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View Full Version : A Brief Analysis/Theory about the Fryes (Possible Spoilers)



AnExplodingDodo
11-02-2015, 12:34 AM
So I was thinking earlier; the Frye twins can't be as shallow as the game lets on. There are perfectly reasonable causes for their personalities. Many of you say they're too bland or don't have interesting personalities by themselves. One thing the game obviously failed to deliver on was their back story. The first few sequences could have set this up for us, or even a prologue scene, but what is done can't be undone.

Jacob's character is described as being un-assassin like, but why was that?. He has a very childish air about him. He seems to solve things in an almost juvenile way. I too was a little miffed by this at first, but thinking about it, it's obvious I guess.

It is evident from the game that Evie was a daddy's girl, but why? Their mother died in childbirth. Ethan Frye had a void in his life; a lack of female presence. In Evie he probably saw his late wife. It was almost like he wanted to bring her up to be her. Evie was also born first, so maybe she was loved more from the start. Then came Jacob. His birth 4 minutes after Evie inevitably killed his mother and thus Ethan could have felt animosity toward him for that. There is a combination of reasons.

I get the feeling Jacob was almost left to fend for himself growing up. Children like to be rewarded and noticed. Evie was getting all of daddy's attention whilst he brought her up to be like her mother. Ethan likely ignored Jacob to bring Evie up. Jacob clearly resented this, but still wanted to be loved and to make him proud. He probably saw Evie training to be an assassin, and he probably tried to copy her, but not necessarily wanted to be an assassin (Look at their clothes in the beginning of Seq 1. It's like Jacob doesn't even want to look like an assassin). Being considered on the same level as Evie would make Jacob feel like he was someone and valued the same as his sister; something he clearly never got from his father. He didn't want to be a true assassin but felt like that was what he had to do to be like Evie.

He wasn't nurtured to be a man of tact or reason. He seems to have brought himself up a lot. This would explain his thugish, reckless behavior. He cried out to be noticed, and this would justify his aim to start a gang. He wanted people to notice him; to fear him; to idolise him. He wanted to be the underworld ruler over London so that he could be somebody. He likely felt off about Henry Green because he was probably yet another person who was going to see Evie as the better of the two. He didn't want anyone else giving them a challenge whereby Evie would prove herself more capable than him. It didn't help that Evie always belittled him, but maybe that was just to keep him in line. She cared about him - mothered him almost. He probably saw her when he tried to imagine his mother. He grew dependent on her but wanted to be better than her at the same time.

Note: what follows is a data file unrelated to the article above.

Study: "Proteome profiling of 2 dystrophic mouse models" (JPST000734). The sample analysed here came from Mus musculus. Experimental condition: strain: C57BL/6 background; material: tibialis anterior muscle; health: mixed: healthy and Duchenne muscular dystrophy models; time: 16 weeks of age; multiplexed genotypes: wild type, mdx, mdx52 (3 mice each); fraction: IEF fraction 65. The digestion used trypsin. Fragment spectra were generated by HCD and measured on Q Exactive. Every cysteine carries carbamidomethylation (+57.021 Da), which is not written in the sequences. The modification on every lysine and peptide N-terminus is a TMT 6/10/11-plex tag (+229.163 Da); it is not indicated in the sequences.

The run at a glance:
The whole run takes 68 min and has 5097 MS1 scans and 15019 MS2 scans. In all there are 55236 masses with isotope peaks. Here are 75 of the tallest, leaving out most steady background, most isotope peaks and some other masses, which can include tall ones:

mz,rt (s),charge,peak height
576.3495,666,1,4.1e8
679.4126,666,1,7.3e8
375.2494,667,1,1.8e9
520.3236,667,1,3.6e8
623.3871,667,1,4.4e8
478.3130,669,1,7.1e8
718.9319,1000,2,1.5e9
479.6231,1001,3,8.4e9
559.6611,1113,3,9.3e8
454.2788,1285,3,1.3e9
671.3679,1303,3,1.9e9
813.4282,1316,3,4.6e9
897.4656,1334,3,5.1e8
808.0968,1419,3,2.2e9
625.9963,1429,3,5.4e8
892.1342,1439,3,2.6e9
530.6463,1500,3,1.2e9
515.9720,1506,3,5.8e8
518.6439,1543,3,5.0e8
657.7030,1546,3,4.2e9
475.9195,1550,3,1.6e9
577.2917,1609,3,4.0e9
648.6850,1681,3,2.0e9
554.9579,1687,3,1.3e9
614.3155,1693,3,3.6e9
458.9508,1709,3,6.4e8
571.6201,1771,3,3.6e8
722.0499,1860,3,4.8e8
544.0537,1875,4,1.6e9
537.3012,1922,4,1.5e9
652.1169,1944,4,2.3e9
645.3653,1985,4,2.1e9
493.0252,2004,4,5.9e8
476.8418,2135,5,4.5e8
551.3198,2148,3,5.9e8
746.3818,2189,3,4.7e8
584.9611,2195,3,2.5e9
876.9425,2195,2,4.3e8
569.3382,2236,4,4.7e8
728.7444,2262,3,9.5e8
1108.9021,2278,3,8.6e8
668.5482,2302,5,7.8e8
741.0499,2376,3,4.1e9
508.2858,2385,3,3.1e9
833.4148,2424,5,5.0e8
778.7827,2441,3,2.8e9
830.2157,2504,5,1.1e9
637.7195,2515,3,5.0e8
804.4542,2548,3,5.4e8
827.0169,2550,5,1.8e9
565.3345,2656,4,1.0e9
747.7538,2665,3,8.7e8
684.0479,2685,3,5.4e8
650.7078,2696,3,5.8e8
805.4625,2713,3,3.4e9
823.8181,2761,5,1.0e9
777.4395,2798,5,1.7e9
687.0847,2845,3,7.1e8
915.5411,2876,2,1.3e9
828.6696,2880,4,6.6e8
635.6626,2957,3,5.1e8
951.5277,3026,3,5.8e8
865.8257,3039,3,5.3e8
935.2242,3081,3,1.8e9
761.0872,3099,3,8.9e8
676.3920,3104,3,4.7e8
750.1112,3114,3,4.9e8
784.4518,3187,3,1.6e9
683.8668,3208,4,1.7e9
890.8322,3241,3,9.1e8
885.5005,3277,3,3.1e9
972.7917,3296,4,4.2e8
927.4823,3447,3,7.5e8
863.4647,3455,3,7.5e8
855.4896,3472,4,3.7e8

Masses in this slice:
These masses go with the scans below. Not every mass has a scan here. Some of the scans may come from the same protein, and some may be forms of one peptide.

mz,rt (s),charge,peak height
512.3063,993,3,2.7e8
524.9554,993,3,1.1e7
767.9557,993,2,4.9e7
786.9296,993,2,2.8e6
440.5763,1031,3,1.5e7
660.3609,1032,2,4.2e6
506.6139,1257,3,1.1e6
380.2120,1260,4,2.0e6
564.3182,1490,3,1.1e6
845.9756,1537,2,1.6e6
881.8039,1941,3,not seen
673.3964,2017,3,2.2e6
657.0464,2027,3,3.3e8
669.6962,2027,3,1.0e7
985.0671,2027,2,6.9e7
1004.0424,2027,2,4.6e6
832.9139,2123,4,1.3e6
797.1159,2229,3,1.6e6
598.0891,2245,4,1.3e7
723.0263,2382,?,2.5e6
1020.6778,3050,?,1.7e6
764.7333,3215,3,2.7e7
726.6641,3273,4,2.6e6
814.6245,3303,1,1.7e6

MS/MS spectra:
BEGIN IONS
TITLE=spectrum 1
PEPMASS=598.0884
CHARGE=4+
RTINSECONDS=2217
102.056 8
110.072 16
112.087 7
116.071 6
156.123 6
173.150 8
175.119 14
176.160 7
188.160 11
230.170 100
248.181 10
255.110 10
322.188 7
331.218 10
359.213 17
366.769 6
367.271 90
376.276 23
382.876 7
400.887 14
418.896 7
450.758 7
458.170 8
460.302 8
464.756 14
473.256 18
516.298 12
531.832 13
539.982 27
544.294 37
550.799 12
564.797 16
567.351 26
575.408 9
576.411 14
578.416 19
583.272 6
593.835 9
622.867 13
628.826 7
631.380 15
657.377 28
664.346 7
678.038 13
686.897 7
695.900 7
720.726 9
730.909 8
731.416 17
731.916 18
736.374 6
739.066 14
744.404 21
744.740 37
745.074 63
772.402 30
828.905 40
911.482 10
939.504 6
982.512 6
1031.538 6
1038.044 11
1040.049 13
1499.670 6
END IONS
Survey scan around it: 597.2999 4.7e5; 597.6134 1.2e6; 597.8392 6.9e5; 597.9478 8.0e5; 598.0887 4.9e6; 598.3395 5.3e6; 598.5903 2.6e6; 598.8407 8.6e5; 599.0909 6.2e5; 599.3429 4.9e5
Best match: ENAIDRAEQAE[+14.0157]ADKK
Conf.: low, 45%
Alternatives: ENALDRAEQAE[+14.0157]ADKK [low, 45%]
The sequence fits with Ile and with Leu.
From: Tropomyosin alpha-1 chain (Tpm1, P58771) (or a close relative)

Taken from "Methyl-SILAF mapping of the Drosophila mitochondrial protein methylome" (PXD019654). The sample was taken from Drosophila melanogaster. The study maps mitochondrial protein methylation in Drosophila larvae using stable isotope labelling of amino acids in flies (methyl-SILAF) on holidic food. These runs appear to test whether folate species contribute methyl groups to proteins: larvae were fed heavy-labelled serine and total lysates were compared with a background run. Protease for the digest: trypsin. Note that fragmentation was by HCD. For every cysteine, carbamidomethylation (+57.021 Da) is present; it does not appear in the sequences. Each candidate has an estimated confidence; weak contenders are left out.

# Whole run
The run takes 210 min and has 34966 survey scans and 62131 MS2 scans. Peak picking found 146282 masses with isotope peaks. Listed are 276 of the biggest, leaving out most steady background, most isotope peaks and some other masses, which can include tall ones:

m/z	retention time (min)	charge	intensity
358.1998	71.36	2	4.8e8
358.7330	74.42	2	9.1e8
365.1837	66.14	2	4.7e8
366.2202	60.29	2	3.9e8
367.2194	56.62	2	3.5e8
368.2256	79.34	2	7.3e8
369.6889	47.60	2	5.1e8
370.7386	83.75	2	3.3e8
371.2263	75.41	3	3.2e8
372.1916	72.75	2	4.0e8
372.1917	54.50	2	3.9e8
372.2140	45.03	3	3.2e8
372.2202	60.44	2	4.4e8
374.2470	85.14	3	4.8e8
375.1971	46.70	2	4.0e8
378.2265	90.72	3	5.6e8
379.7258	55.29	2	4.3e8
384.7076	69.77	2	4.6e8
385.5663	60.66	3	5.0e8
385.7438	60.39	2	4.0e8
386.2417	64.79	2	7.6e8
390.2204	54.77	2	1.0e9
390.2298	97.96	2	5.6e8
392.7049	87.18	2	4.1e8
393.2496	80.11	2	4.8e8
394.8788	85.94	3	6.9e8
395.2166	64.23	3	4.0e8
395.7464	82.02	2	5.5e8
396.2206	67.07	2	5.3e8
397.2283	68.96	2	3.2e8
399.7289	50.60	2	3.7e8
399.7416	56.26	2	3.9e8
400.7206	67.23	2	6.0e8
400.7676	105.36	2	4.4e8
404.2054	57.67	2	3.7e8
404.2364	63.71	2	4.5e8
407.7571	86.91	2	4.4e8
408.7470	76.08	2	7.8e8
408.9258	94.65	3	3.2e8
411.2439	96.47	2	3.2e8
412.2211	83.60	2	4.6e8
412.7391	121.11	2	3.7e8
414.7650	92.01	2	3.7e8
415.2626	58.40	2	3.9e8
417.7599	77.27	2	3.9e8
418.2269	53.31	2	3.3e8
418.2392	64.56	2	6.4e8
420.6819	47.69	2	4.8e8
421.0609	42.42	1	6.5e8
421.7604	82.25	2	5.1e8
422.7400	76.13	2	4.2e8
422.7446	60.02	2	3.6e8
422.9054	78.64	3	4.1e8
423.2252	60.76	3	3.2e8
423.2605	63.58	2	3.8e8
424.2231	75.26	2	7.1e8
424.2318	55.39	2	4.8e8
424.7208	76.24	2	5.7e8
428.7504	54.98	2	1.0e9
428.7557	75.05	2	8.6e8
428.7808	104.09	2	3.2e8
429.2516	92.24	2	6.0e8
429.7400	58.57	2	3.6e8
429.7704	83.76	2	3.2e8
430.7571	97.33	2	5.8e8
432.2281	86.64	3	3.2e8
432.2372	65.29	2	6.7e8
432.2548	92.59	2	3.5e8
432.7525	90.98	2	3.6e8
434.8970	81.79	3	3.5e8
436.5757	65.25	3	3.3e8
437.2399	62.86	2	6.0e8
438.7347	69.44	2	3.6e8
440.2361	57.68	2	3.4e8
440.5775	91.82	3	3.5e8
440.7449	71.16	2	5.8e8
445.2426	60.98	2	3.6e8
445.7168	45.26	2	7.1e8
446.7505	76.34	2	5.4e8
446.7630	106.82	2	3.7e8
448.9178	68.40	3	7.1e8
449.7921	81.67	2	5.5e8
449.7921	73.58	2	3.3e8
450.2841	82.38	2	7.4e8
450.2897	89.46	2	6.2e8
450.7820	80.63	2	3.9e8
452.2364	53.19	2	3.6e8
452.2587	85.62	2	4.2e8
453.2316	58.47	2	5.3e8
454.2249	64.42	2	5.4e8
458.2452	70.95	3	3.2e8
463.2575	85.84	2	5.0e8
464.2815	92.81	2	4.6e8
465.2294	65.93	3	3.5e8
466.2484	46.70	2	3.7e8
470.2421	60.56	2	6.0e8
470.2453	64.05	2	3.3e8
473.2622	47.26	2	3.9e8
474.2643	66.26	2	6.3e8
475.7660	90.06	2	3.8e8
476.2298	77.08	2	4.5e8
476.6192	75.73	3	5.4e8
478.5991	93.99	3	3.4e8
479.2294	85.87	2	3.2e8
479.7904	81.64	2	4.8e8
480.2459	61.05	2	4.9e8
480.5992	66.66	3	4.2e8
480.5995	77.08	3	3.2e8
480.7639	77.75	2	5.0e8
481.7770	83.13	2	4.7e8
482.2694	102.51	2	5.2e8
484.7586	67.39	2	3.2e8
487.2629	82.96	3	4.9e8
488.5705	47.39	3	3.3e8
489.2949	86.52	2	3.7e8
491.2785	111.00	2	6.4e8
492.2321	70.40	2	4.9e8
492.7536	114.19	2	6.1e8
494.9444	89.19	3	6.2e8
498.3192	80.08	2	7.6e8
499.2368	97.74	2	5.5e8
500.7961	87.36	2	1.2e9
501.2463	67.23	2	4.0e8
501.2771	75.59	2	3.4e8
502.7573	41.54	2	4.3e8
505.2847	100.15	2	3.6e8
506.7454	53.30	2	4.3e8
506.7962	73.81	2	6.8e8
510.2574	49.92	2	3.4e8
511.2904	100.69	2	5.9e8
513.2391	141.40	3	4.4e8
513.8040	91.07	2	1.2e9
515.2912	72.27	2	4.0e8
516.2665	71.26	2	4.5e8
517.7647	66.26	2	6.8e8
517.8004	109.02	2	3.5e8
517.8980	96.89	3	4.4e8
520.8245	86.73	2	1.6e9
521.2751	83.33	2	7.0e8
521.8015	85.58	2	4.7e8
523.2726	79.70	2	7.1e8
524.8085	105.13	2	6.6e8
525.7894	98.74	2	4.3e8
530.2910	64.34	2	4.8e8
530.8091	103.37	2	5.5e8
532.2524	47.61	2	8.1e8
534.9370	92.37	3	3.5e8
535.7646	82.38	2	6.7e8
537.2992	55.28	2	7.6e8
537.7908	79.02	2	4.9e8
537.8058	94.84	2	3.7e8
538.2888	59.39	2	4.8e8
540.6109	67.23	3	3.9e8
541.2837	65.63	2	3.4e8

I think by the end of the game, we see him realising that there was 'evil' out there, and he was just as capable at stopping it as Evie. Killing Starrick alongside her, as well as controlling all boroughs, probably made him feel a sense of self importance at last. I think he realises as the story goes on that he has his own part to play, and that it isnt all about competing with his sister, but doing what HE can.

So that's a brief analysis of Jacob's behaviour. Let me know what yo think.

As for other theories, what happens after the story?

We'll have to work backwards on this.

1916. Lydia Frye was keeping London under control. She was born in 1893 which'd make her 23 in the Helix Rift. We know that the Jack the Ripper DLC occurs in 1888. This would mean that during the time of the DLC, Jacob's daughter, or daughter in law would be of sufficient age. (Oh, and Jacob and Evie trained Lydia whilst her parents were away on missions, so that, and the fact Jacob was a father by this point pretty much rules out him as Jack).

If we presume she was at least as young as 18 in 1893, that means she was born in 1875 - 7 years after syndicate potnentally. So we see Jacob, shortly after the game, finding himself a woman to settle down with. He doesn't seem like the sort who'd be good at courting, but maybe he changed after the game. Evie and Henry went away to India for a while. Jacob, much like his father, would be devoid of that female presence in his life. He would look like someone to fill it - someone he could depend on and love him. Realising that he was a mature person, being granted into the Sacred Garter, he would likely have matured somewhat, and that childish sense of competition would be eliminated when Evie goes away. He would have to fend for himself again, but now he would know his purpose.